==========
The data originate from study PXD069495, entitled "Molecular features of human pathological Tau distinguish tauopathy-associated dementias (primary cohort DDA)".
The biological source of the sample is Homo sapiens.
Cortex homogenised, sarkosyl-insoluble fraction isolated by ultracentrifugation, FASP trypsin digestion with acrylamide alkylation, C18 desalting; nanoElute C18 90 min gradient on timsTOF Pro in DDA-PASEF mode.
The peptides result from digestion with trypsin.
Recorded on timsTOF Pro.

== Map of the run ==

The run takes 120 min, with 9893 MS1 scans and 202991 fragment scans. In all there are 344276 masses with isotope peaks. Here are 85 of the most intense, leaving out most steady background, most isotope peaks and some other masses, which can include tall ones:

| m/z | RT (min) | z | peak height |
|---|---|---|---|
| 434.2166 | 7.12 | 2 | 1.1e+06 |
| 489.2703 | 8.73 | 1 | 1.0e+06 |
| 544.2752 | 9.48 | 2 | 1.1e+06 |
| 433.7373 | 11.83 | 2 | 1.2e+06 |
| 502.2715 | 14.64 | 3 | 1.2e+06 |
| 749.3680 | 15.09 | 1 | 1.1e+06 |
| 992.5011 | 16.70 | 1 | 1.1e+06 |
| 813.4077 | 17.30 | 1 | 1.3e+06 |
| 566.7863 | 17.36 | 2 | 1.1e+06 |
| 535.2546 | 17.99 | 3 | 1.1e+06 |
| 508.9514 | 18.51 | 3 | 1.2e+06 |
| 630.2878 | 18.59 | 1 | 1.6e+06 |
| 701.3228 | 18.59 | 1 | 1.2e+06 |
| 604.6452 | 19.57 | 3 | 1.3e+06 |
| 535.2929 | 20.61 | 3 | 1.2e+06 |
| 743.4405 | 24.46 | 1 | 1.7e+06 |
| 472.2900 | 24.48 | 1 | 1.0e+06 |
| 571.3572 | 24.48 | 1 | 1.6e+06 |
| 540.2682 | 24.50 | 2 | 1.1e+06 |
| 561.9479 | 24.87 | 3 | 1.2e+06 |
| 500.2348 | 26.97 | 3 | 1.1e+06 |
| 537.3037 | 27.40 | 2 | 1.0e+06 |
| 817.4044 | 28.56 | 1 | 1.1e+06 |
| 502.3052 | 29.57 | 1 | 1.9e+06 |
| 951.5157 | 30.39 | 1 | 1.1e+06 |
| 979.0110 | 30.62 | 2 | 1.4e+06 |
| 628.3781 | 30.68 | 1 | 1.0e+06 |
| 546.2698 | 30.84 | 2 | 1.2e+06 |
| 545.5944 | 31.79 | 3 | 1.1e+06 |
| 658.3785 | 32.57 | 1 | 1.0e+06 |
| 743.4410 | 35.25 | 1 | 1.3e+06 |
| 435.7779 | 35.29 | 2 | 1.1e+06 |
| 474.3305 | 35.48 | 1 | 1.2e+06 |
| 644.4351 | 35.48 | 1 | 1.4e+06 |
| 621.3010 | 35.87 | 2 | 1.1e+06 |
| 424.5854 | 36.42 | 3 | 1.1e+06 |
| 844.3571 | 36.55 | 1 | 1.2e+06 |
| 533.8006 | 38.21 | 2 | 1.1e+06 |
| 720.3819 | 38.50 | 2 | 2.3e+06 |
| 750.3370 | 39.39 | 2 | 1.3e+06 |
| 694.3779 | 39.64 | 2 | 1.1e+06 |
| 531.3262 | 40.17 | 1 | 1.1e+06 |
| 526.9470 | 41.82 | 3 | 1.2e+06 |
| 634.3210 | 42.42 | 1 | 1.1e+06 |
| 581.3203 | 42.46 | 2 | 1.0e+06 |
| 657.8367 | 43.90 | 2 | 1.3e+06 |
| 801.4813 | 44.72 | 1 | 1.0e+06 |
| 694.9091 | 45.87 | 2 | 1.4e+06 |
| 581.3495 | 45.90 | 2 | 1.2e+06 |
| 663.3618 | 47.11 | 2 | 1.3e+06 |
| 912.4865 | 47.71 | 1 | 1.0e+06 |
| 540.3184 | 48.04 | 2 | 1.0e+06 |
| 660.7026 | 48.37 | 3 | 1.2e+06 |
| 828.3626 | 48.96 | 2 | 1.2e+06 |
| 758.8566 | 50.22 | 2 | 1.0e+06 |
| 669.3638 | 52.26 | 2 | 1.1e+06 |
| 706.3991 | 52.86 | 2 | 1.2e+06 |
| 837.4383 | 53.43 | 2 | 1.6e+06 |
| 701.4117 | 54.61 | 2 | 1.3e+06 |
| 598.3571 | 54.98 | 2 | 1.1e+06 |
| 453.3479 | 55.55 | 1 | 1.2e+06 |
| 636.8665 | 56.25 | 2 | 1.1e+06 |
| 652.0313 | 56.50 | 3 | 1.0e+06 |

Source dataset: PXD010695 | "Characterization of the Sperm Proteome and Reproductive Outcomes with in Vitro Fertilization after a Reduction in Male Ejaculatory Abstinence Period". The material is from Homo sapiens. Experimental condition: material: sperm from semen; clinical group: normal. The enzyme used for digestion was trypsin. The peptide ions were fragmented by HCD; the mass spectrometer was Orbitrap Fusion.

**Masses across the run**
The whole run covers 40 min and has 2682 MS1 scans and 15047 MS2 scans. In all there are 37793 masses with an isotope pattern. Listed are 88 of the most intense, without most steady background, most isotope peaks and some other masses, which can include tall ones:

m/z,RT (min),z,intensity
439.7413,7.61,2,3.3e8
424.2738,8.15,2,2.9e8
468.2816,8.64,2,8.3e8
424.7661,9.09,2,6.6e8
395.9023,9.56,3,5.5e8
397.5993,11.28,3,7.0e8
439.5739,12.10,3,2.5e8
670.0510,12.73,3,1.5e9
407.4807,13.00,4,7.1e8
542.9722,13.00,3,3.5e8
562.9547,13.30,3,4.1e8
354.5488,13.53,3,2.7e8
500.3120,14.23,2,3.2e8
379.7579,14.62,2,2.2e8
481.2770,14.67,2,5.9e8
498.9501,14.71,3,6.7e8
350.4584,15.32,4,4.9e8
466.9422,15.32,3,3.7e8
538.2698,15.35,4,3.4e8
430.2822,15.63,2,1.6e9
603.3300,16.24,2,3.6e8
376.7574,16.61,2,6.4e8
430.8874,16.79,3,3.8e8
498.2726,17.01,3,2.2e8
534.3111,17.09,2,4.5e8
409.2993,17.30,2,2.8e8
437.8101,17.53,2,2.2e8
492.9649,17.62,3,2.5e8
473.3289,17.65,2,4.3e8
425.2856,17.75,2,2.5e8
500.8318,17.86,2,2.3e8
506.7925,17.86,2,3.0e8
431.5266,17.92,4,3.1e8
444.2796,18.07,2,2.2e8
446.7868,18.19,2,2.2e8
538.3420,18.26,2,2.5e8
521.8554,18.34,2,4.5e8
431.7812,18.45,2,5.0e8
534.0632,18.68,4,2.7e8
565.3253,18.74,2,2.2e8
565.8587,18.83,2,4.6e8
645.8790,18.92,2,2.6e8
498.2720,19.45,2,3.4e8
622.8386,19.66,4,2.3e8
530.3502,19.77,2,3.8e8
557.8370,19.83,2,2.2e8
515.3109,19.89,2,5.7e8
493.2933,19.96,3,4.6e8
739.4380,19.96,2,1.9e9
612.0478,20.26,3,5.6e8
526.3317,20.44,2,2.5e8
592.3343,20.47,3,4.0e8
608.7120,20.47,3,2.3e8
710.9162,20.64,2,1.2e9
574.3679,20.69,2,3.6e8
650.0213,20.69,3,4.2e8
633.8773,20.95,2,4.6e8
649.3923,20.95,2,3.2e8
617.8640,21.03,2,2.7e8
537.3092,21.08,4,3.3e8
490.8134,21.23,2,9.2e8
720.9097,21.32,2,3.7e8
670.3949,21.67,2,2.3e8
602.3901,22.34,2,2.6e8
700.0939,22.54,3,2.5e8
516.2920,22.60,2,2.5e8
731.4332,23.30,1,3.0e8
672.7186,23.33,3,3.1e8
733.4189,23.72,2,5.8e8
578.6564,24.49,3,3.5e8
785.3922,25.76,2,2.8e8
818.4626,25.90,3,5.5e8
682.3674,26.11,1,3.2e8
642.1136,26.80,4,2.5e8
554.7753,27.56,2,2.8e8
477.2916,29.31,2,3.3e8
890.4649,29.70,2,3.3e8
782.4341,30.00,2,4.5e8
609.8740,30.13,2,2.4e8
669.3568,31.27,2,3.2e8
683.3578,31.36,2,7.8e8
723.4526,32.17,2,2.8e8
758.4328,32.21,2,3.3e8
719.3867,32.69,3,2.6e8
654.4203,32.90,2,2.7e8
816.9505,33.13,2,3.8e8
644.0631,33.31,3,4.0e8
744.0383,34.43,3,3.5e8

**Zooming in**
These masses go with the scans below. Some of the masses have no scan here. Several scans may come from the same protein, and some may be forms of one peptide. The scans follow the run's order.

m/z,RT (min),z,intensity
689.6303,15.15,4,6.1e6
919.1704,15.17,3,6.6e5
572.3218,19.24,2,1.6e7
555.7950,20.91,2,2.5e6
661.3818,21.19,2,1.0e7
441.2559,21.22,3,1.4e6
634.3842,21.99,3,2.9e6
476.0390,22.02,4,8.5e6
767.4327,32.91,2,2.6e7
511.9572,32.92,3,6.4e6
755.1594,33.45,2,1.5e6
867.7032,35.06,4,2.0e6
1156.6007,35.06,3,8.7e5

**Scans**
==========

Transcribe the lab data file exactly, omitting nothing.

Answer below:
The data originate from study PXD069495, entitled "Molecular features of human pathological Tau distinguish tauopathy-associated dementias (primary cohort DDA)".
The biological source of the sample is Homo sapiens.
Cortex homogenised, sarkosyl-insoluble fraction isolated by ultracentrifugation, FASP trypsin digestion with acrylamide alkylation, C18 desalting; nanoElute C18 90 min gradient on timsTOF Pro in DDA-PASEF mode.
The peptides result from digestion with trypsin.
Recorded on timsTOF Pro.

== Map of the run ==

The run takes 120 min, with 9893 MS1 scans and 202991 fragment scans. In all there are 344276 masses with isotope peaks. Here are 85 of the most intense, leaving out most steady background, most isotope peaks and some other masses, which can include tall ones:

| m/z | RT (min) | z | peak height |
|---|---|---|---|
| 434.2166 | 7.12 | 2 | 1.1e+06 |
| 489.2703 | 8.73 | 1 | 1.0e+06 |
| 544.2752 | 9.48 | 2 | 1.1e+06 |
| 433.7373 | 11.83 | 2 | 1.2e+06 |
| 502.2715 | 14.64 | 3 | 1.2e+06 |
| 749.3680 | 15.09 | 1 | 1.1e+06 |
| 992.5011 | 16.70 | 1 | 1.1e+06 |
| 813.4077 | 17.30 | 1 | 1.3e+06 |
| 566.7863 | 17.36 | 2 | 1.1e+06 |
| 535.2546 | 17.99 | 3 | 1.1e+06 |
| 508.9514 | 18.51 | 3 | 1.2e+06 |
| 630.2878 | 18.59 | 1 | 1.6e+06 |
| 701.3228 | 18.59 | 1 | 1.2e+06 |
| 604.6452 | 19.57 | 3 | 1.3e+06 |
| 535.2929 | 20.61 | 3 | 1.2e+06 |
| 743.4405 | 24.46 | 1 | 1.7e+06 |
| 472.2900 | 24.48 | 1 | 1.0e+06 |
| 571.3572 | 24.48 | 1 | 1.6e+06 |
| 540.2682 | 24.50 | 2 | 1.1e+06 |
| 561.9479 | 24.87 | 3 | 1.2e+06 |
| 500.2348 | 26.97 | 3 | 1.1e+06 |
| 537.3037 | 27.40 | 2 | 1.0e+06 |
| 817.4044 | 28.56 | 1 | 1.1e+06 |
| 502.3052 | 29.57 | 1 | 1.9e+06 |
| 951.5157 | 30.39 | 1 | 1.1e+06 |
| 979.0110 | 30.62 | 2 | 1.4e+06 |
| 628.3781 | 30.68 | 1 | 1.0e+06 |
| 546.2698 | 30.84 | 2 | 1.2e+06 |
| 545.5944 | 31.79 | 3 | 1.1e+06 |
| 658.3785 | 32.57 | 1 | 1.0e+06 |
| 743.4410 | 35.25 | 1 | 1.3e+06 |
| 435.7779 | 35.29 | 2 | 1.1e+06 |
| 474.3305 | 35.48 | 1 | 1.2e+06 |
| 644.4351 | 35.48 | 1 | 1.4e+06 |
| 621.3010 | 35.87 | 2 | 1.1e+06 |
| 424.5854 | 36.42 | 3 | 1.1e+06 |
| 844.3571 | 36.55 | 1 | 1.2e+06 |
| 533.8006 | 38.21 | 2 | 1.1e+06 |
| 720.3819 | 38.50 | 2 | 2.3e+06 |
| 750.3370 | 39.39 | 2 | 1.3e+06 |
| 694.3779 | 39.64 | 2 | 1.1e+06 |
| 531.3262 | 40.17 | 1 | 1.1e+06 |
| 526.9470 | 41.82 | 3 | 1.2e+06 |
| 634.3210 | 42.42 | 1 | 1.1e+06 |
| 581.3203 | 42.46 | 2 | 1.0e+06 |
| 657.8367 | 43.90 | 2 | 1.3e+06 |
| 801.4813 | 44.72 | 1 | 1.0e+06 |
| 694.9091 | 45.87 | 2 | 1.4e+06 |
| 581.3495 | 45.90 | 2 | 1.2e+06 |
| 663.3618 | 47.11 | 2 | 1.3e+06 |
| 912.4865 | 47.71 | 1 | 1.0e+06 |
| 540.3184 | 48.04 | 2 | 1.0e+06 |
| 660.7026 | 48.37 | 3 | 1.2e+06 |
| 828.3626 | 48.96 | 2 | 1.2e+06 |
| 758.8566 | 50.22 | 2 | 1.0e+06 |
| 669.3638 | 52.26 | 2 | 1.1e+06 |
| 706.3991 | 52.86 | 2 | 1.2e+06 |
| 837.4383 | 53.43 | 2 | 1.6e+06 |
| 701.4117 | 54.61 | 2 | 1.3e+06 |
| 598.3571 | 54.98 | 2 | 1.1e+06 |
| 453.3479 | 55.55 | 1 | 1.2e+06 |
| 636.8665 | 56.25 | 2 | 1.1e+06 |
| 652.0313 | 56.50 | 3 | 1.0e+06 |

Source dataset: PXD010695 | "Characterization of the Sperm Proteome and Reproductive Outcomes with in Vitro Fertilization after a Reduction in Male Ejaculatory Abstinence Period". The material is from Homo sapiens. Experimental condition: material: sperm from semen; clinical group: normal. The enzyme used for digestion was trypsin. The peptide ions were fragmented by HCD; the mass spectrometer was Orbitrap Fusion.

**Masses across the run**
The whole run covers 40 min and has 2682 MS1 scans and 15047 MS2 scans. In all there are 37793 masses with an isotope pattern. Listed are 88 of the most intense, without most steady background, most isotope peaks and some other masses, which can include tall ones:

m/z,RT (min),z,intensity
439.7413,7.61,2,3.3e8
424.2738,8.15,2,2.9e8
468.2816,8.64,2,8.3e8
424.7661,9.09,2,6.6e8
395.9023,9.56,3,5.5e8
397.5993,11.28,3,7.0e8
439.5739,12.10,3,2.5e8
670.0510,12.73,3,1.5e9
407.4807,13.00,4,7.1e8
542.9722,13.00,3,3.5e8
562.9547,13.30,3,4.1e8
354.5488,13.53,3,2.7e8
500.3120,14.23,2,3.2e8
379.7579,14.62,2,2.2e8
481.2770,14.67,2,5.9e8
498.9501,14.71,3,6.7e8
350.4584,15.32,4,4.9e8
466.9422,15.32,3,3.7e8
538.2698,15.35,4,3.4e8
430.2822,15.63,2,1.6e9
603.3300,16.24,2,3.6e8
376.7574,16.61,2,6.4e8
430.8874,16.79,3,3.8e8
498.2726,17.01,3,2.2e8
534.3111,17.09,2,4.5e8
409.2993,17.30,2,2.8e8
437.8101,17.53,2,2.2e8
492.9649,17.62,3,2.5e8
473.3289,17.65,2,4.3e8
425.2856,17.75,2,2.5e8
500.8318,17.86,2,2.3e8
506.7925,17.86,2,3.0e8
431.5266,17.92,4,3.1e8
444.2796,18.07,2,2.2e8
446.7868,18.19,2,2.2e8
538.3420,18.26,2,2.5e8
521.8554,18.34,2,4.5e8
431.7812,18.45,2,5.0e8
534.0632,18.68,4,2.7e8
565.3253,18.74,2,2.2e8
565.8587,18.83,2,4.6e8
645.8790,18.92,2,2.6e8
498.2720,19.45,2,3.4e8
622.8386,19.66,4,2.3e8
530.3502,19.77,2,3.8e8
557.8370,19.83,2,2.2e8
515.3109,19.89,2,5.7e8
493.2933,19.96,3,4.6e8
739.4380,19.96,2,1.9e9
612.0478,20.26,3,5.6e8
526.3317,20.44,2,2.5e8
592.3343,20.47,3,4.0e8
608.7120,20.47,3,2.3e8
710.9162,20.64,2,1.2e9
574.3679,20.69,2,3.6e8
650.0213,20.69,3,4.2e8
633.8773,20.95,2,4.6e8
649.3923,20.95,2,3.2e8
617.8640,21.03,2,2.7e8
537.3092,21.08,4,3.3e8
490.8134,21.23,2,9.2e8
720.9097,21.32,2,3.7e8
670.3949,21.67,2,2.3e8
602.3901,22.34,2,2.6e8
700.0939,22.54,3,2.5e8
516.2920,22.60,2,2.5e8
731.4332,23.30,1,3.0e8
672.7186,23.33,3,3.1e8
733.4189,23.72,2,5.8e8
578.6564,24.49,3,3.5e8
785.3922,25.76,2,2.8e8
818.4626,25.90,3,5.5e8
682.3674,26.11,1,3.2e8
642.1136,26.80,4,2.5e8
554.7753,27.56,2,2.8e8
477.2916,29.31,2,3.3e8
890.4649,29.70,2,3.3e8
782.4341,30.00,2,4.5e8
609.8740,30.13,2,2.4e8
669.3568,31.27,2,3.2e8
683.3578,31.36,2,7.8e8
723.4526,32.17,2,2.8e8
758.4328,32.21,2,3.3e8
719.3867,32.69,3,2.6e8
654.4203,32.90,2,2.7e8
816.9505,33.13,2,3.8e8
644.0631,33.31,3,4.0e8
744.0383,34.43,3,3.5e8

**Zooming in**
These masses go with the scans below. Some of the masses have no scan here. Several scans may come from the same protein, and some may be forms of one peptide. The scans follow the run's order.

m/z,RT (min),z,intensity
689.6303,15.15,4,6.1e6
919.1704,15.17,3,6.6e5
572.3218,19.24,2,1.6e7
555.7950,20.91,2,2.5e6
661.3818,21.19,2,1.0e7
441.2559,21.22,3,1.4e6
634.3842,21.99,3,2.9e6
476.0390,22.02,4,8.5e6
767.4327,32.91,2,2.6e7
511.9572,32.92,3,6.4e6
755.1594,33.45,2,1.5e6
867.7032,35.06,4,2.0e6
1156.6007,35.06,3,8.7e5

**Scans**